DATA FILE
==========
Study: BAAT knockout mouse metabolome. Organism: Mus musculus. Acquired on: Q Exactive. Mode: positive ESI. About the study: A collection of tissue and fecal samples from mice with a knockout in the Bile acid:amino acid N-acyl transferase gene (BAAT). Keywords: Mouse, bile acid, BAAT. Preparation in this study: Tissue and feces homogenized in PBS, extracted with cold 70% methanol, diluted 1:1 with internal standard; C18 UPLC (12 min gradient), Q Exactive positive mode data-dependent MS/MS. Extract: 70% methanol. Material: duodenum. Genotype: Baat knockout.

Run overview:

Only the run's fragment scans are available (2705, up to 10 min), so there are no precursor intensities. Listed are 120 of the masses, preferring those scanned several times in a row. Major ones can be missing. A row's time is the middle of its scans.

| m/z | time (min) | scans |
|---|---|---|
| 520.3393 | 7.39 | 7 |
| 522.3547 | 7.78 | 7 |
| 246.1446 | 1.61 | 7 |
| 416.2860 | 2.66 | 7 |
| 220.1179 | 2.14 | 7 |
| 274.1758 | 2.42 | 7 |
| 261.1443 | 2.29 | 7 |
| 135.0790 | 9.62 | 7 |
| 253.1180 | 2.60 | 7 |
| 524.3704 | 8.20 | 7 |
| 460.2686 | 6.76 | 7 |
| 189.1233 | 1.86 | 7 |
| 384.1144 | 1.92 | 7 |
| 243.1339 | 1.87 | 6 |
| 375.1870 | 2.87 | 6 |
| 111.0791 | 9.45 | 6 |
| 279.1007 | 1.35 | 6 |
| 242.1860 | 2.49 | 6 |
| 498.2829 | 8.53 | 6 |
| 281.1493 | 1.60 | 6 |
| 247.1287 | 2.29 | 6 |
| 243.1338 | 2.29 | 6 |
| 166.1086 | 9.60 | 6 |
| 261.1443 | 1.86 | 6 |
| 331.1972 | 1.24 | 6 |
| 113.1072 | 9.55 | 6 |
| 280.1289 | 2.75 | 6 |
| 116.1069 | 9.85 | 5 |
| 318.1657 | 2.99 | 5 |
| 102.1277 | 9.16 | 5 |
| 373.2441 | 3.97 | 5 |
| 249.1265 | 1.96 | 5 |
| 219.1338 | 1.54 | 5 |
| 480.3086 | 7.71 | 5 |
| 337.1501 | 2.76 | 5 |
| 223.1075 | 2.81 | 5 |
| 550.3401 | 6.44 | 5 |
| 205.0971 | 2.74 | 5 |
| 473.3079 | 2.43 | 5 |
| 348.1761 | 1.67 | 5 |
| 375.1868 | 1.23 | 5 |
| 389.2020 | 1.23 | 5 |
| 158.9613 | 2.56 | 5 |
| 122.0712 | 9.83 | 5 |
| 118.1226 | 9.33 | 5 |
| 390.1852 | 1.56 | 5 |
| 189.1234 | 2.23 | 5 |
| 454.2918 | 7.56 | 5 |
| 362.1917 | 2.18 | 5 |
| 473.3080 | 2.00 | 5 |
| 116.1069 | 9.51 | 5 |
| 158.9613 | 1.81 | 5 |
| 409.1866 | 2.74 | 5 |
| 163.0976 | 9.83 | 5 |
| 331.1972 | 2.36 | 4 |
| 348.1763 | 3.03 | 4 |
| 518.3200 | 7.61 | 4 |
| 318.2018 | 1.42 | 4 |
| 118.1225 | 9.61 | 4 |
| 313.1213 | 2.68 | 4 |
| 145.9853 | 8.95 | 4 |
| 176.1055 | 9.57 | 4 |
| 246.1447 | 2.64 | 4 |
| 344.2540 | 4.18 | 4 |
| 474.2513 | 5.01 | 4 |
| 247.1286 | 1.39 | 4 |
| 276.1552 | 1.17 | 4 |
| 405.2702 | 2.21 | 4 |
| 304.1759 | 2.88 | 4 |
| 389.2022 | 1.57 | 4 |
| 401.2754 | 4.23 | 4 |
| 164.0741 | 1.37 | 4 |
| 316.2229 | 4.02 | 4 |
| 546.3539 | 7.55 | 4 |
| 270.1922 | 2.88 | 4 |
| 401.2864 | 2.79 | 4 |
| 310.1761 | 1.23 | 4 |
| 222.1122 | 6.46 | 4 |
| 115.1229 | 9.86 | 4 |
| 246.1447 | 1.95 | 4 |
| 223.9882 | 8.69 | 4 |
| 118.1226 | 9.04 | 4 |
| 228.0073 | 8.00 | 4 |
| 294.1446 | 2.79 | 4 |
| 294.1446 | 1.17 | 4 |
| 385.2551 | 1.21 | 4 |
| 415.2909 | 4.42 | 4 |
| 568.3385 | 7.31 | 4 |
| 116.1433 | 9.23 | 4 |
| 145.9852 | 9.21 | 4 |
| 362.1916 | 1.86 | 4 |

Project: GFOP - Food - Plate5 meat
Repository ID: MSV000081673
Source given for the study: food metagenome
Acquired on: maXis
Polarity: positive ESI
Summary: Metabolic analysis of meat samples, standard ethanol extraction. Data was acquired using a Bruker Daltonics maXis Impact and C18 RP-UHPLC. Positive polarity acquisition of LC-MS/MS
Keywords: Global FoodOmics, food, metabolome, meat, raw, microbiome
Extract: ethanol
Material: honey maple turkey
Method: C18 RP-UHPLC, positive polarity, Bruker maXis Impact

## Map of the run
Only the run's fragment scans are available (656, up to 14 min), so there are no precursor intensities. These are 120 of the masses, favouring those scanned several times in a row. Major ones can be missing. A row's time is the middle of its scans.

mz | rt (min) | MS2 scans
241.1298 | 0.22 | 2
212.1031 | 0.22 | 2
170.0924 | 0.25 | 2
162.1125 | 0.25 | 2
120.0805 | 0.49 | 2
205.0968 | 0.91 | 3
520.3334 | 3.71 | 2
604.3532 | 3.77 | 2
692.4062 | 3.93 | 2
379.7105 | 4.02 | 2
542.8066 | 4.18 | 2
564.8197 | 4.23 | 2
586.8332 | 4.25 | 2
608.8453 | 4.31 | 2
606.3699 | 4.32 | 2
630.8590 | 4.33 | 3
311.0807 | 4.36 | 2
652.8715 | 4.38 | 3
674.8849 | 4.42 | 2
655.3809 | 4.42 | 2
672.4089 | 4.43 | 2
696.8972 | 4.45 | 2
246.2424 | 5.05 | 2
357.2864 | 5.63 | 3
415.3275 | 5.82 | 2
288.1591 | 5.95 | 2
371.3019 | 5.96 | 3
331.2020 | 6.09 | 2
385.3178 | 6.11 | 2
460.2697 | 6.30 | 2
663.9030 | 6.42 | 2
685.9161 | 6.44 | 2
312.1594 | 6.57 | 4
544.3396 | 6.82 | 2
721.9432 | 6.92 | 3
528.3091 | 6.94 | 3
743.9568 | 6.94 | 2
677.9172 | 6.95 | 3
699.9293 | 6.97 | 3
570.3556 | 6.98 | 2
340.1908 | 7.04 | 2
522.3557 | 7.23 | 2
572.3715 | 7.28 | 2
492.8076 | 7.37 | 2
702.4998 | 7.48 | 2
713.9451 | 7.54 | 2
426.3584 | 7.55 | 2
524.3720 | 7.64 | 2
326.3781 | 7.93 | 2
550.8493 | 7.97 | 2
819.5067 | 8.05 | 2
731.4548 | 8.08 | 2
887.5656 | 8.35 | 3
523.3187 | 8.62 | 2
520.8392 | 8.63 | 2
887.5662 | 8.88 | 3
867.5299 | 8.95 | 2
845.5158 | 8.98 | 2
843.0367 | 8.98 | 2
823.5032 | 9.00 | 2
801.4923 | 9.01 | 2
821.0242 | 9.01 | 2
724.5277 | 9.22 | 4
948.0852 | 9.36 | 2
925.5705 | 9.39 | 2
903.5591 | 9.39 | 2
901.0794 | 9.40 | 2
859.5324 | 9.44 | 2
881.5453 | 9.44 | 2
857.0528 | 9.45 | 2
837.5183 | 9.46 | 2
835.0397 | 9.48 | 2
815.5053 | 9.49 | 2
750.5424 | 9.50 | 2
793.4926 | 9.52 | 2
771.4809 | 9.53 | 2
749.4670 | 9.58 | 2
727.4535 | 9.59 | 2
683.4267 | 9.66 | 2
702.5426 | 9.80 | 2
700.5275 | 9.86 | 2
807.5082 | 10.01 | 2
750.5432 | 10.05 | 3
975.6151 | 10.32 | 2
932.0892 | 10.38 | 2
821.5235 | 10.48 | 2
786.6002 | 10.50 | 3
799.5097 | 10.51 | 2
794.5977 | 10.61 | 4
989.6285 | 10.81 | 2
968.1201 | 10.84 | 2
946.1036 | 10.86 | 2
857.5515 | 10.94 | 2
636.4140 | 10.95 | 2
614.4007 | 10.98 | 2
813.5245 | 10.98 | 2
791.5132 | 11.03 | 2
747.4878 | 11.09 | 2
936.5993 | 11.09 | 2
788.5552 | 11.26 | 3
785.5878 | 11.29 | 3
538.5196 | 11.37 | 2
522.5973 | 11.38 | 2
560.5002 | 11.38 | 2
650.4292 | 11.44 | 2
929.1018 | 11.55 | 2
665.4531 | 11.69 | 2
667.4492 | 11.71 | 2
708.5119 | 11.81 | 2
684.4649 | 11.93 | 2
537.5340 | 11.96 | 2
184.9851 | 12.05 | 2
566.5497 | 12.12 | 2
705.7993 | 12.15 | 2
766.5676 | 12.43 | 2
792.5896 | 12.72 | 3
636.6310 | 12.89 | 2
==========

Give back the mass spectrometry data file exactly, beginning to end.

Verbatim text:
Study: BAAT knockout mouse metabolome. Organism: Mus musculus. Acquired on: Q Exactive. Mode: positive ESI. About the study: A collection of tissue and fecal samples from mice with a knockout in the Bile acid:amino acid N-acyl transferase gene (BAAT). Keywords: Mouse, bile acid, BAAT. Preparation in this study: Tissue and feces homogenized in PBS, extracted with cold 70% methanol, diluted 1:1 with internal standard; C18 UPLC (12 min gradient), Q Exactive positive mode data-dependent MS/MS. Extract: 70% methanol. Material: duodenum. Genotype: Baat knockout.

Run overview:

Only the run's fragment scans are available (2705, up to 10 min), so there are no precursor intensities. Listed are 120 of the masses, preferring those scanned several times in a row. Major ones can be missing. A row's time is the middle of its scans.

| m/z | time (min) | scans |
|---|---|---|
| 520.3393 | 7.39 | 7 |
| 522.3547 | 7.78 | 7 |
| 246.1446 | 1.61 | 7 |
| 416.2860 | 2.66 | 7 |
| 220.1179 | 2.14 | 7 |
| 274.1758 | 2.42 | 7 |
| 261.1443 | 2.29 | 7 |
| 135.0790 | 9.62 | 7 |
| 253.1180 | 2.60 | 7 |
| 524.3704 | 8.20 | 7 |
| 460.2686 | 6.76 | 7 |
| 189.1233 | 1.86 | 7 |
| 384.1144 | 1.92 | 7 |
| 243.1339 | 1.87 | 6 |
| 375.1870 | 2.87 | 6 |
| 111.0791 | 9.45 | 6 |
| 279.1007 | 1.35 | 6 |
| 242.1860 | 2.49 | 6 |
| 498.2829 | 8.53 | 6 |
| 281.1493 | 1.60 | 6 |
| 247.1287 | 2.29 | 6 |
| 243.1338 | 2.29 | 6 |
| 166.1086 | 9.60 | 6 |
| 261.1443 | 1.86 | 6 |
| 331.1972 | 1.24 | 6 |
| 113.1072 | 9.55 | 6 |
| 280.1289 | 2.75 | 6 |
| 116.1069 | 9.85 | 5 |
| 318.1657 | 2.99 | 5 |
| 102.1277 | 9.16 | 5 |
| 373.2441 | 3.97 | 5 |
| 249.1265 | 1.96 | 5 |
| 219.1338 | 1.54 | 5 |
| 480.3086 | 7.71 | 5 |
| 337.1501 | 2.76 | 5 |
| 223.1075 | 2.81 | 5 |
| 550.3401 | 6.44 | 5 |
| 205.0971 | 2.74 | 5 |
| 473.3079 | 2.43 | 5 |
| 348.1761 | 1.67 | 5 |
| 375.1868 | 1.23 | 5 |
| 389.2020 | 1.23 | 5 |
| 158.9613 | 2.56 | 5 |
| 122.0712 | 9.83 | 5 |
| 118.1226 | 9.33 | 5 |
| 390.1852 | 1.56 | 5 |
| 189.1234 | 2.23 | 5 |
| 454.2918 | 7.56 | 5 |
| 362.1917 | 2.18 | 5 |
| 473.3080 | 2.00 | 5 |
| 116.1069 | 9.51 | 5 |
| 158.9613 | 1.81 | 5 |
| 409.1866 | 2.74 | 5 |
| 163.0976 | 9.83 | 5 |
| 331.1972 | 2.36 | 4 |
| 348.1763 | 3.03 | 4 |
| 518.3200 | 7.61 | 4 |
| 318.2018 | 1.42 | 4 |
| 118.1225 | 9.61 | 4 |
| 313.1213 | 2.68 | 4 |
| 145.9853 | 8.95 | 4 |
| 176.1055 | 9.57 | 4 |
| 246.1447 | 2.64 | 4 |
| 344.2540 | 4.18 | 4 |
| 474.2513 | 5.01 | 4 |
| 247.1286 | 1.39 | 4 |
| 276.1552 | 1.17 | 4 |
| 405.2702 | 2.21 | 4 |
| 304.1759 | 2.88 | 4 |
| 389.2022 | 1.57 | 4 |
| 401.2754 | 4.23 | 4 |
| 164.0741 | 1.37 | 4 |
| 316.2229 | 4.02 | 4 |
| 546.3539 | 7.55 | 4 |
| 270.1922 | 2.88 | 4 |
| 401.2864 | 2.79 | 4 |
| 310.1761 | 1.23 | 4 |
| 222.1122 | 6.46 | 4 |
| 115.1229 | 9.86 | 4 |
| 246.1447 | 1.95 | 4 |
| 223.9882 | 8.69 | 4 |
| 118.1226 | 9.04 | 4 |
| 228.0073 | 8.00 | 4 |
| 294.1446 | 2.79 | 4 |
| 294.1446 | 1.17 | 4 |
| 385.2551 | 1.21 | 4 |
| 415.2909 | 4.42 | 4 |
| 568.3385 | 7.31 | 4 |
| 116.1433 | 9.23 | 4 |
| 145.9852 | 9.21 | 4 |
| 362.1916 | 1.86 | 4 |

Project: GFOP - Food - Plate5 meat
Repository ID: MSV000081673
Source given for the study: food metagenome
Acquired on: maXis
Polarity: positive ESI
Summary: Metabolic analysis of meat samples, standard ethanol extraction. Data was acquired using a Bruker Daltonics maXis Impact and C18 RP-UHPLC. Positive polarity acquisition of LC-MS/MS
Keywords: Global FoodOmics, food, metabolome, meat, raw, microbiome
Extract: ethanol
Material: honey maple turkey
Method: C18 RP-UHPLC, positive polarity, Bruker maXis Impact

## Map of the run
Only the run's fragment scans are available (656, up to 14 min), so there are no precursor intensities. These are 120 of the masses, favouring those scanned several times in a row. Major ones can be missing. A row's time is the middle of its scans.

mz | rt (min) | MS2 scans
241.1298 | 0.22 | 2
212.1031 | 0.22 | 2
170.0924 | 0.25 | 2
162.1125 | 0.25 | 2
120.0805 | 0.49 | 2
205.0968 | 0.91 | 3
520.3334 | 3.71 | 2
604.3532 | 3.77 | 2
692.4062 | 3.93 | 2
379.7105 | 4.02 | 2
542.8066 | 4.18 | 2
564.8197 | 4.23 | 2
586.8332 | 4.25 | 2
608.8453 | 4.31 | 2
606.3699 | 4.32 | 2
630.8590 | 4.33 | 3
311.0807 | 4.36 | 2
652.8715 | 4.38 | 3
674.8849 | 4.42 | 2
655.3809 | 4.42 | 2
672.4089 | 4.43 | 2
696.8972 | 4.45 | 2
246.2424 | 5.05 | 2
357.2864 | 5.63 | 3
415.3275 | 5.82 | 2
288.1591 | 5.95 | 2
371.3019 | 5.96 | 3
331.2020 | 6.09 | 2
385.3178 | 6.11 | 2
460.2697 | 6.30 | 2
663.9030 | 6.42 | 2
685.9161 | 6.44 | 2
312.1594 | 6.57 | 4
544.3396 | 6.82 | 2
721.9432 | 6.92 | 3
528.3091 | 6.94 | 3
743.9568 | 6.94 | 2
677.9172 | 6.95 | 3
699.9293 | 6.97 | 3
570.3556 | 6.98 | 2
340.1908 | 7.04 | 2
522.3557 | 7.23 | 2
572.3715 | 7.28 | 2
492.8076 | 7.37 | 2
702.4998 | 7.48 | 2
713.9451 | 7.54 | 2
426.3584 | 7.55 | 2
524.3720 | 7.64 | 2
326.3781 | 7.93 | 2
550.8493 | 7.97 | 2
819.5067 | 8.05 | 2
731.4548 | 8.08 | 2
887.5656 | 8.35 | 3
523.3187 | 8.62 | 2
520.8392 | 8.63 | 2
887.5662 | 8.88 | 3
867.5299 | 8.95 | 2
845.5158 | 8.98 | 2
843.0367 | 8.98 | 2
823.5032 | 9.00 | 2
801.4923 | 9.01 | 2
821.0242 | 9.01 | 2
724.5277 | 9.22 | 4
948.0852 | 9.36 | 2
925.5705 | 9.39 | 2
903.5591 | 9.39 | 2
901.0794 | 9.40 | 2
859.5324 | 9.44 | 2
881.5453 | 9.44 | 2
857.0528 | 9.45 | 2
837.5183 | 9.46 | 2
835.0397 | 9.48 | 2
815.5053 | 9.49 | 2
750.5424 | 9.50 | 2
793.4926 | 9.52 | 2
771.4809 | 9.53 | 2
749.4670 | 9.58 | 2
727.4535 | 9.59 | 2
683.4267 | 9.66 | 2
702.5426 | 9.80 | 2
700.5275 | 9.86 | 2
807.5082 | 10.01 | 2
750.5432 | 10.05 | 3
975.6151 | 10.32 | 2
932.0892 | 10.38 | 2
821.5235 | 10.48 | 2
786.6002 | 10.50 | 3
799.5097 | 10.51 | 2
794.5977 | 10.61 | 4
989.6285 | 10.81 | 2
968.1201 | 10.84 | 2
946.1036 | 10.86 | 2
857.5515 | 10.94 | 2
636.4140 | 10.95 | 2
614.4007 | 10.98 | 2
813.5245 | 10.98 | 2
791.5132 | 11.03 | 2
747.4878 | 11.09 | 2
936.5993 | 11.09 | 2
788.5552 | 11.26 | 3
785.5878 | 11.29 | 3
538.5196 | 11.37 | 2
522.5973 | 11.38 | 2
560.5002 | 11.38 | 2
650.4292 | 11.44 | 2
929.1018 | 11.55 | 2
665.4531 | 11.69 | 2
667.4492 | 11.71 | 2
708.5119 | 11.81 | 2
684.4649 | 11.93 | 2
537.5340 | 11.96 | 2
184.9851 | 12.05 | 2
566.5497 | 12.12 | 2
705.7993 | 12.15 | 2
766.5676 | 12.43 | 2
792.5896 | 12.72 | 3
636.6310 | 12.89 | 2